Hence, when the markets get panicked about a possible termination of the stimulus packages in USA which is a reality pretty soon since USA cannot afford to go on these free policies for long, the respective currencies will come under pressure for depreciation. This has been the reality in both Sri Lanka and Indonesia in the recent few weeks.
One illness and two medicines
Thus, the macroeconomic problems faced by both Sri Lanka and Indonesia are the same but they have adopted diametrically opposed policies to arrest the situation. But how can these opposing positions be justified on economic grounds? Has the subject of economics become theoretically freakish to support two opposing curative treatments for the same illness? Or has economics become irrelevant in tackling world’s problems? To answer these questions, it is necessary to examine why Indonesia did what it did and why Sri Lanka has done what it has done.
Don’t increase money supply when costs have pushed the prices up
The increase in the cost of living indices due to increases in the costs of important inputs is known as ‘cost-push inflation’, somewhat a misnomer to describe inflation. This is because inflation is an increase in the general price level over a long period of time whereas increases in costs of inputs are only a one time phenomenon.
Hence, when important input costs increase, they invariably increase the cost of living index making living a burdensome activity to consumers. It becomes long term inflation only if the central bank of the country causes money supply also to increase through a relaxed monetary policy package. Economists call this ‘accommodating the increases in the cost of living indices’.
This is because if the central bank does not increase money supply through relaxed monetary policy, the economy is supposed to get adjusted to the new costs through an improvement in productivity. That improvement in productivity is supposed to reduce costs and negate the original increase in the cost of living index.
However, this process is interrupted if the central bank adopts a relaxed monetary policy because it will increase the total demand and causes the prices to increase further and continuously. Thus, the culprit in a continuous inflation in a country is the central bank of the country which has simply accommodated the cost increases through a relaxed monetary policy. This is the reason for Indonesia to tighten monetary policy when there were increases in the cost of living index due to increases in the prices of petroleum products.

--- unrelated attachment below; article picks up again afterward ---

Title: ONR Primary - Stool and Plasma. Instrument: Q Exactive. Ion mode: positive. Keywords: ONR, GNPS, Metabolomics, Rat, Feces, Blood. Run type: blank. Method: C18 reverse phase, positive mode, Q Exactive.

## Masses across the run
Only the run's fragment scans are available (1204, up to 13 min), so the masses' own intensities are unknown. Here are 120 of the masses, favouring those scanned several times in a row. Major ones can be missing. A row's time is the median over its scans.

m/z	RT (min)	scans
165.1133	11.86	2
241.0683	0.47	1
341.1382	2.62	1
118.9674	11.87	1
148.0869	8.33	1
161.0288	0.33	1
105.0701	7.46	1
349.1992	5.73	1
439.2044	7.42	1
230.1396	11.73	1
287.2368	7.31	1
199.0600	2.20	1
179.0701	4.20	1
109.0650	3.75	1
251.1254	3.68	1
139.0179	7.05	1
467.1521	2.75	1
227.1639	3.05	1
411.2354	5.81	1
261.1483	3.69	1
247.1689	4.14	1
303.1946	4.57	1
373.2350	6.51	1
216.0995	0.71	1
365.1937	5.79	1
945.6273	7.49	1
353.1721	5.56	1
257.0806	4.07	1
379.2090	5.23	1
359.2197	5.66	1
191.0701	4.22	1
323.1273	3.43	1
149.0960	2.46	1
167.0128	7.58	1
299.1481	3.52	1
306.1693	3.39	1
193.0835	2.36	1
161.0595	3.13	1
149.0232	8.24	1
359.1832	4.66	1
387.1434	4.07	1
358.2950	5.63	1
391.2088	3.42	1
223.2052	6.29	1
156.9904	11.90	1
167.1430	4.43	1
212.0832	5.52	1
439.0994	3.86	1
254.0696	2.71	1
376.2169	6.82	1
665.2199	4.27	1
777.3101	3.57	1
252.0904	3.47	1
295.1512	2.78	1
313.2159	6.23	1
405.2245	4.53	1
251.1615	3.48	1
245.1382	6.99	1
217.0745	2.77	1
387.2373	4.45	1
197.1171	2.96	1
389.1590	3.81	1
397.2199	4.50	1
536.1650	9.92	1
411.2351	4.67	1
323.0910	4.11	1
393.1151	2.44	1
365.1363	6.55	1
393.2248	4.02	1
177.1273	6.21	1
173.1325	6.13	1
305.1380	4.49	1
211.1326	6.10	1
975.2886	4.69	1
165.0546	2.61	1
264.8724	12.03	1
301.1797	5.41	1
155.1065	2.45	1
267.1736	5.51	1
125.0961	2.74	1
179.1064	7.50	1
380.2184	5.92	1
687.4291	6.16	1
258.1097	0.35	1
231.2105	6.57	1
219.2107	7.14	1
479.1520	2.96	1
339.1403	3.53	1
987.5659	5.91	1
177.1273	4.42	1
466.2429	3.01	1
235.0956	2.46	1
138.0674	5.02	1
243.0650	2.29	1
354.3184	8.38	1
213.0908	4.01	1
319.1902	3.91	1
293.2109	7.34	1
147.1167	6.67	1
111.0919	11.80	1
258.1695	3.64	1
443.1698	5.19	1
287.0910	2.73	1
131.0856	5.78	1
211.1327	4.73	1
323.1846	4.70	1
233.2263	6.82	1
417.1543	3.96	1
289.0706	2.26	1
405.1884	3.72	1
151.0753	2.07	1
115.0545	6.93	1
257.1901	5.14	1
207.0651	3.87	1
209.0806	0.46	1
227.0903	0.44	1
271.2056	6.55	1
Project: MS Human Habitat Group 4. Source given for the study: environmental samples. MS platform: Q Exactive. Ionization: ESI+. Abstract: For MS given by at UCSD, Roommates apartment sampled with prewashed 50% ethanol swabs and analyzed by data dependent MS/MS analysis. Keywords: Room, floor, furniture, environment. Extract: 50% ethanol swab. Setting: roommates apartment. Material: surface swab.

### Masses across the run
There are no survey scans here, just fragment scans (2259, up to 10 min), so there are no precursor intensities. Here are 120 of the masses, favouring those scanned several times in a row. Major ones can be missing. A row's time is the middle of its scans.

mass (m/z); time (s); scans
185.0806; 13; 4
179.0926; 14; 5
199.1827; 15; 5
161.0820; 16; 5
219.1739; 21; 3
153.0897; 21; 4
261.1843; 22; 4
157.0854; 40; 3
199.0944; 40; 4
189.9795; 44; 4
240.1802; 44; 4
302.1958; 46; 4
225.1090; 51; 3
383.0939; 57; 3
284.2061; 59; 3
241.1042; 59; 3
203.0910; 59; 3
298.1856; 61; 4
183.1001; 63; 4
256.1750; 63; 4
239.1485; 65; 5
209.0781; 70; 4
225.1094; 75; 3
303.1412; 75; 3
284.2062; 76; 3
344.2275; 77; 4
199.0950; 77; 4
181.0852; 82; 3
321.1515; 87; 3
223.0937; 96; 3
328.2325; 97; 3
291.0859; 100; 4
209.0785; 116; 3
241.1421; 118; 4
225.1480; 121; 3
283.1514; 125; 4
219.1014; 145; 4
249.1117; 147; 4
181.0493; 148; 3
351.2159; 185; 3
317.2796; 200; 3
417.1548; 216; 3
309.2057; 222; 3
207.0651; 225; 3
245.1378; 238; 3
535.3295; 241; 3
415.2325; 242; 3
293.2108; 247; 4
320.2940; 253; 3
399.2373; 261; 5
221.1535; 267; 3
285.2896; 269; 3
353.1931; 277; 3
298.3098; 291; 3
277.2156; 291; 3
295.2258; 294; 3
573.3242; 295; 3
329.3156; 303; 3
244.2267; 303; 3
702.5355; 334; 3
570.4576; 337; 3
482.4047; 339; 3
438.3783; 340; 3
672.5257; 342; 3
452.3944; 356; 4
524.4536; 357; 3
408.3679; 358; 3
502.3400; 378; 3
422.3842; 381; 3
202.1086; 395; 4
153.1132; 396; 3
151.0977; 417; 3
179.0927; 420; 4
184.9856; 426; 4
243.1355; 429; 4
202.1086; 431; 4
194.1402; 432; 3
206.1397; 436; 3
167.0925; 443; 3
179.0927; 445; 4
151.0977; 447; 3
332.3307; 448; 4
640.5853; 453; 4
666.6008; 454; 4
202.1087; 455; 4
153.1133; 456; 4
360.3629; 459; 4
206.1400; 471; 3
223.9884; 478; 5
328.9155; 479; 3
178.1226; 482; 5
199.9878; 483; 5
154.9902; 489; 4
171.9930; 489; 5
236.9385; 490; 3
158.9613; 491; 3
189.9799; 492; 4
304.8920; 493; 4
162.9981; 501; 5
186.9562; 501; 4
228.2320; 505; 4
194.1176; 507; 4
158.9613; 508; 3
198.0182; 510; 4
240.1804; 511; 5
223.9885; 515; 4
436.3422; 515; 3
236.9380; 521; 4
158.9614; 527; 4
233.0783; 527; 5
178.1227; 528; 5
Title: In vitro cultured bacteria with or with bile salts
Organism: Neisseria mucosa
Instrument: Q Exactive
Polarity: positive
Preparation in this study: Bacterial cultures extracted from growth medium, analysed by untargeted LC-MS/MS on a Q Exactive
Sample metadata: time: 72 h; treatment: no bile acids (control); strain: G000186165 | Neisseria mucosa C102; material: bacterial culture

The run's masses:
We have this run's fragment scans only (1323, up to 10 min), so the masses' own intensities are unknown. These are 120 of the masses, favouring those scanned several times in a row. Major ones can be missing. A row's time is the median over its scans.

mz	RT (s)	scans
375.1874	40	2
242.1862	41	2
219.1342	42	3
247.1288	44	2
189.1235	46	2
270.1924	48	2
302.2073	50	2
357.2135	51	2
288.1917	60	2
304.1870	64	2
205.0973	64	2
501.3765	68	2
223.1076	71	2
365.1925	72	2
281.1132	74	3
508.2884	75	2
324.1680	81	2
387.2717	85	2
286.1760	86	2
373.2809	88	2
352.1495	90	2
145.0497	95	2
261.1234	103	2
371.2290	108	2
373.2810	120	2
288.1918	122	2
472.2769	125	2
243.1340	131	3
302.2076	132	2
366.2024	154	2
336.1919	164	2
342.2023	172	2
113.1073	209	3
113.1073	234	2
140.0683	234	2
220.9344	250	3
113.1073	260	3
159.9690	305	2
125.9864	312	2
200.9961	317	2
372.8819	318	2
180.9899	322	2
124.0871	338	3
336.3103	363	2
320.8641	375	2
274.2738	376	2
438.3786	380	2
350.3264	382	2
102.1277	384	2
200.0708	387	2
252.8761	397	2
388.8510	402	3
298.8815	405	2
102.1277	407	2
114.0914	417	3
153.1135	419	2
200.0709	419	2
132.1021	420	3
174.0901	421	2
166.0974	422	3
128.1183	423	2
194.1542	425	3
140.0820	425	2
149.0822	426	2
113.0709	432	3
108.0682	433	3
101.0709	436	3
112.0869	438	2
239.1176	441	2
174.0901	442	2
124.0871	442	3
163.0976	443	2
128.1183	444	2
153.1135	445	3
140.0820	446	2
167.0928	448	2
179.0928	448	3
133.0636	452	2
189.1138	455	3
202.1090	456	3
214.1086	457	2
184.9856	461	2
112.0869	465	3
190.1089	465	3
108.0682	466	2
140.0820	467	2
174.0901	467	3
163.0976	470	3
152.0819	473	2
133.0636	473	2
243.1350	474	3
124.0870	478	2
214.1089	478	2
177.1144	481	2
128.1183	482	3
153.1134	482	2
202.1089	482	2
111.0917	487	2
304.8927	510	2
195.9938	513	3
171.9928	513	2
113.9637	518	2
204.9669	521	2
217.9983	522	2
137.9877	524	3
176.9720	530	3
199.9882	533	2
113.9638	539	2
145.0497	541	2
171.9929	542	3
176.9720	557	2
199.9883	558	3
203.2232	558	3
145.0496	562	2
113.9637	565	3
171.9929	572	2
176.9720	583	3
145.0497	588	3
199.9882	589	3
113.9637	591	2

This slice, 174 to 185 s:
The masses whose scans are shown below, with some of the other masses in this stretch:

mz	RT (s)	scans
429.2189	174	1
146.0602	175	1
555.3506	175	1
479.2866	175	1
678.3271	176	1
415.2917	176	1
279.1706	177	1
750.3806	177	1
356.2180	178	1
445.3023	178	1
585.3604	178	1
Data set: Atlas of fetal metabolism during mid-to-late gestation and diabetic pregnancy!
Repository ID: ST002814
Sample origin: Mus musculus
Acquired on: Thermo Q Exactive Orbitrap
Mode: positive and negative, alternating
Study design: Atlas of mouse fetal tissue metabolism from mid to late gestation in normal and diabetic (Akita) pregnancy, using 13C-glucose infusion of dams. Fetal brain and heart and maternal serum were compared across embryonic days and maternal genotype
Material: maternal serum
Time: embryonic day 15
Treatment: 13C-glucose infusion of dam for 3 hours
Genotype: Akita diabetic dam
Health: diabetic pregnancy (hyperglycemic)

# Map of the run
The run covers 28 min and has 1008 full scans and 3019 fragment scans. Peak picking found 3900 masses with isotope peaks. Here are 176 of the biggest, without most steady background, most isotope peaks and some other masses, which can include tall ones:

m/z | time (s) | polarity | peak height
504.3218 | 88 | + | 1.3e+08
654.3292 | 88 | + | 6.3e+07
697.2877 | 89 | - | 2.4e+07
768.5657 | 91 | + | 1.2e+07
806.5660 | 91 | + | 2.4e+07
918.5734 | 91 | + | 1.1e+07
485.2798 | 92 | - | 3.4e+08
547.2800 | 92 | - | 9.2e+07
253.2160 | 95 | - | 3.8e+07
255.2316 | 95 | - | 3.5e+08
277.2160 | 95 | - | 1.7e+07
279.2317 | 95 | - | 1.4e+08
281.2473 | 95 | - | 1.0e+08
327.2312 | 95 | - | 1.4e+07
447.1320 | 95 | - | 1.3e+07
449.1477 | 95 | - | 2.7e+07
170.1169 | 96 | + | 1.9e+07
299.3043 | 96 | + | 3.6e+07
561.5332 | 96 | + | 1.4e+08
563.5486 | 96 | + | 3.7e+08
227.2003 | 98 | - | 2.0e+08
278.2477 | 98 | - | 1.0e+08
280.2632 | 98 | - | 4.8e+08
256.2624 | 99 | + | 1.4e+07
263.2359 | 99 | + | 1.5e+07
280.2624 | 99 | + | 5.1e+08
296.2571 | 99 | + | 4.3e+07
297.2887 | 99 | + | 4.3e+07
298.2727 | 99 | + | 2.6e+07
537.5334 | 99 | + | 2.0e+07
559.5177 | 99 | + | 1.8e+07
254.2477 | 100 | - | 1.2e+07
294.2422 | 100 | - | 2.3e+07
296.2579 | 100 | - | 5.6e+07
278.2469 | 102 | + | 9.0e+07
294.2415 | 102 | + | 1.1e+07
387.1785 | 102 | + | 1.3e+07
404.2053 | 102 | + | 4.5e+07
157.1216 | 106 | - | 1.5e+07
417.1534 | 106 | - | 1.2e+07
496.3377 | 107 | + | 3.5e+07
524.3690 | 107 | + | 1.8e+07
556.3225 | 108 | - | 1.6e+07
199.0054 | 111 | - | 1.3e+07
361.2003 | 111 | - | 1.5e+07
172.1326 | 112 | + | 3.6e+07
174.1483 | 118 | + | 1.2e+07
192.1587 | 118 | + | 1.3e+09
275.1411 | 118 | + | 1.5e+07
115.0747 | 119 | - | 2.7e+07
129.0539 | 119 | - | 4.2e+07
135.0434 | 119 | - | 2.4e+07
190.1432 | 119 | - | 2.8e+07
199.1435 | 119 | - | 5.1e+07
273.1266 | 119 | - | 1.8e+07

Sri Lanka’s faith in money’s ability to create wealth
But against this situation, Sri Lanka has relaxed its monetary policy. Why has Sri Lanka done so? According to Central Bank’s press release, the Bank has reduced its interest rates in May “to stimulate the domestic economy, particularly in the light of the gradual moderation in headline inflation and subdued demand pressures in the economy.”
Since this did not generate the required results, the Bank had to continue with further rounds of relaxing monetary policy of the country. When the Central Bank of Sri Lanka did this, it had made a very important assumption.
That assumption is that when it provides money into the hands of people, that money makes everyone feel richer through the activation of an effect which economists call the ‘wealth effect’. Then, the Central Bank supposes that it leads to higher consumption and higher investment supporting the economy to produce more output and wealth.
Stimulate the economy and reap inflation and rupee depreciation
But in an open economy like Sri Lanka, when people increase their consumption, it leads to consume not the locally produced goods but imported goods. Thus, central bank sponsored money supply growth will simply lead to increase the demand for imported goods thereby generating problems for the country’s balance of payments and the stability in the exchange rate.
When the balance of payments gets into a deficit, a country has to draw on its foreign exchange reserves to fill the gap. When a country loses all its foreign reserves to finance its balance of payments deficit, it comes to a situation where it will not be able to support the existing exchange rates. With no more foreign reserves available, the country will be forced to allow its currency to go for a free-fall against other currencies. This is what happened to Sri Lanka in 2000, 2009 and again in 2011.
Thus, the relaxation of the monetary policy to stimulate an economy in a background of cost increases is a sure way to invite inflation in the future. It then drives the country’s exchange rate down causing the rate to go through a massive depreciation. This is what Indonesia is trying to avoid by tightening its monetary policy. Since Sri Lanka is doing the opposite, whether the country would be able to stimulate the economy without causing inflation and depreciation of the exchange rate is yet to be seen.
*W.A Wijewardena can be reached at firstname.lastname@example.org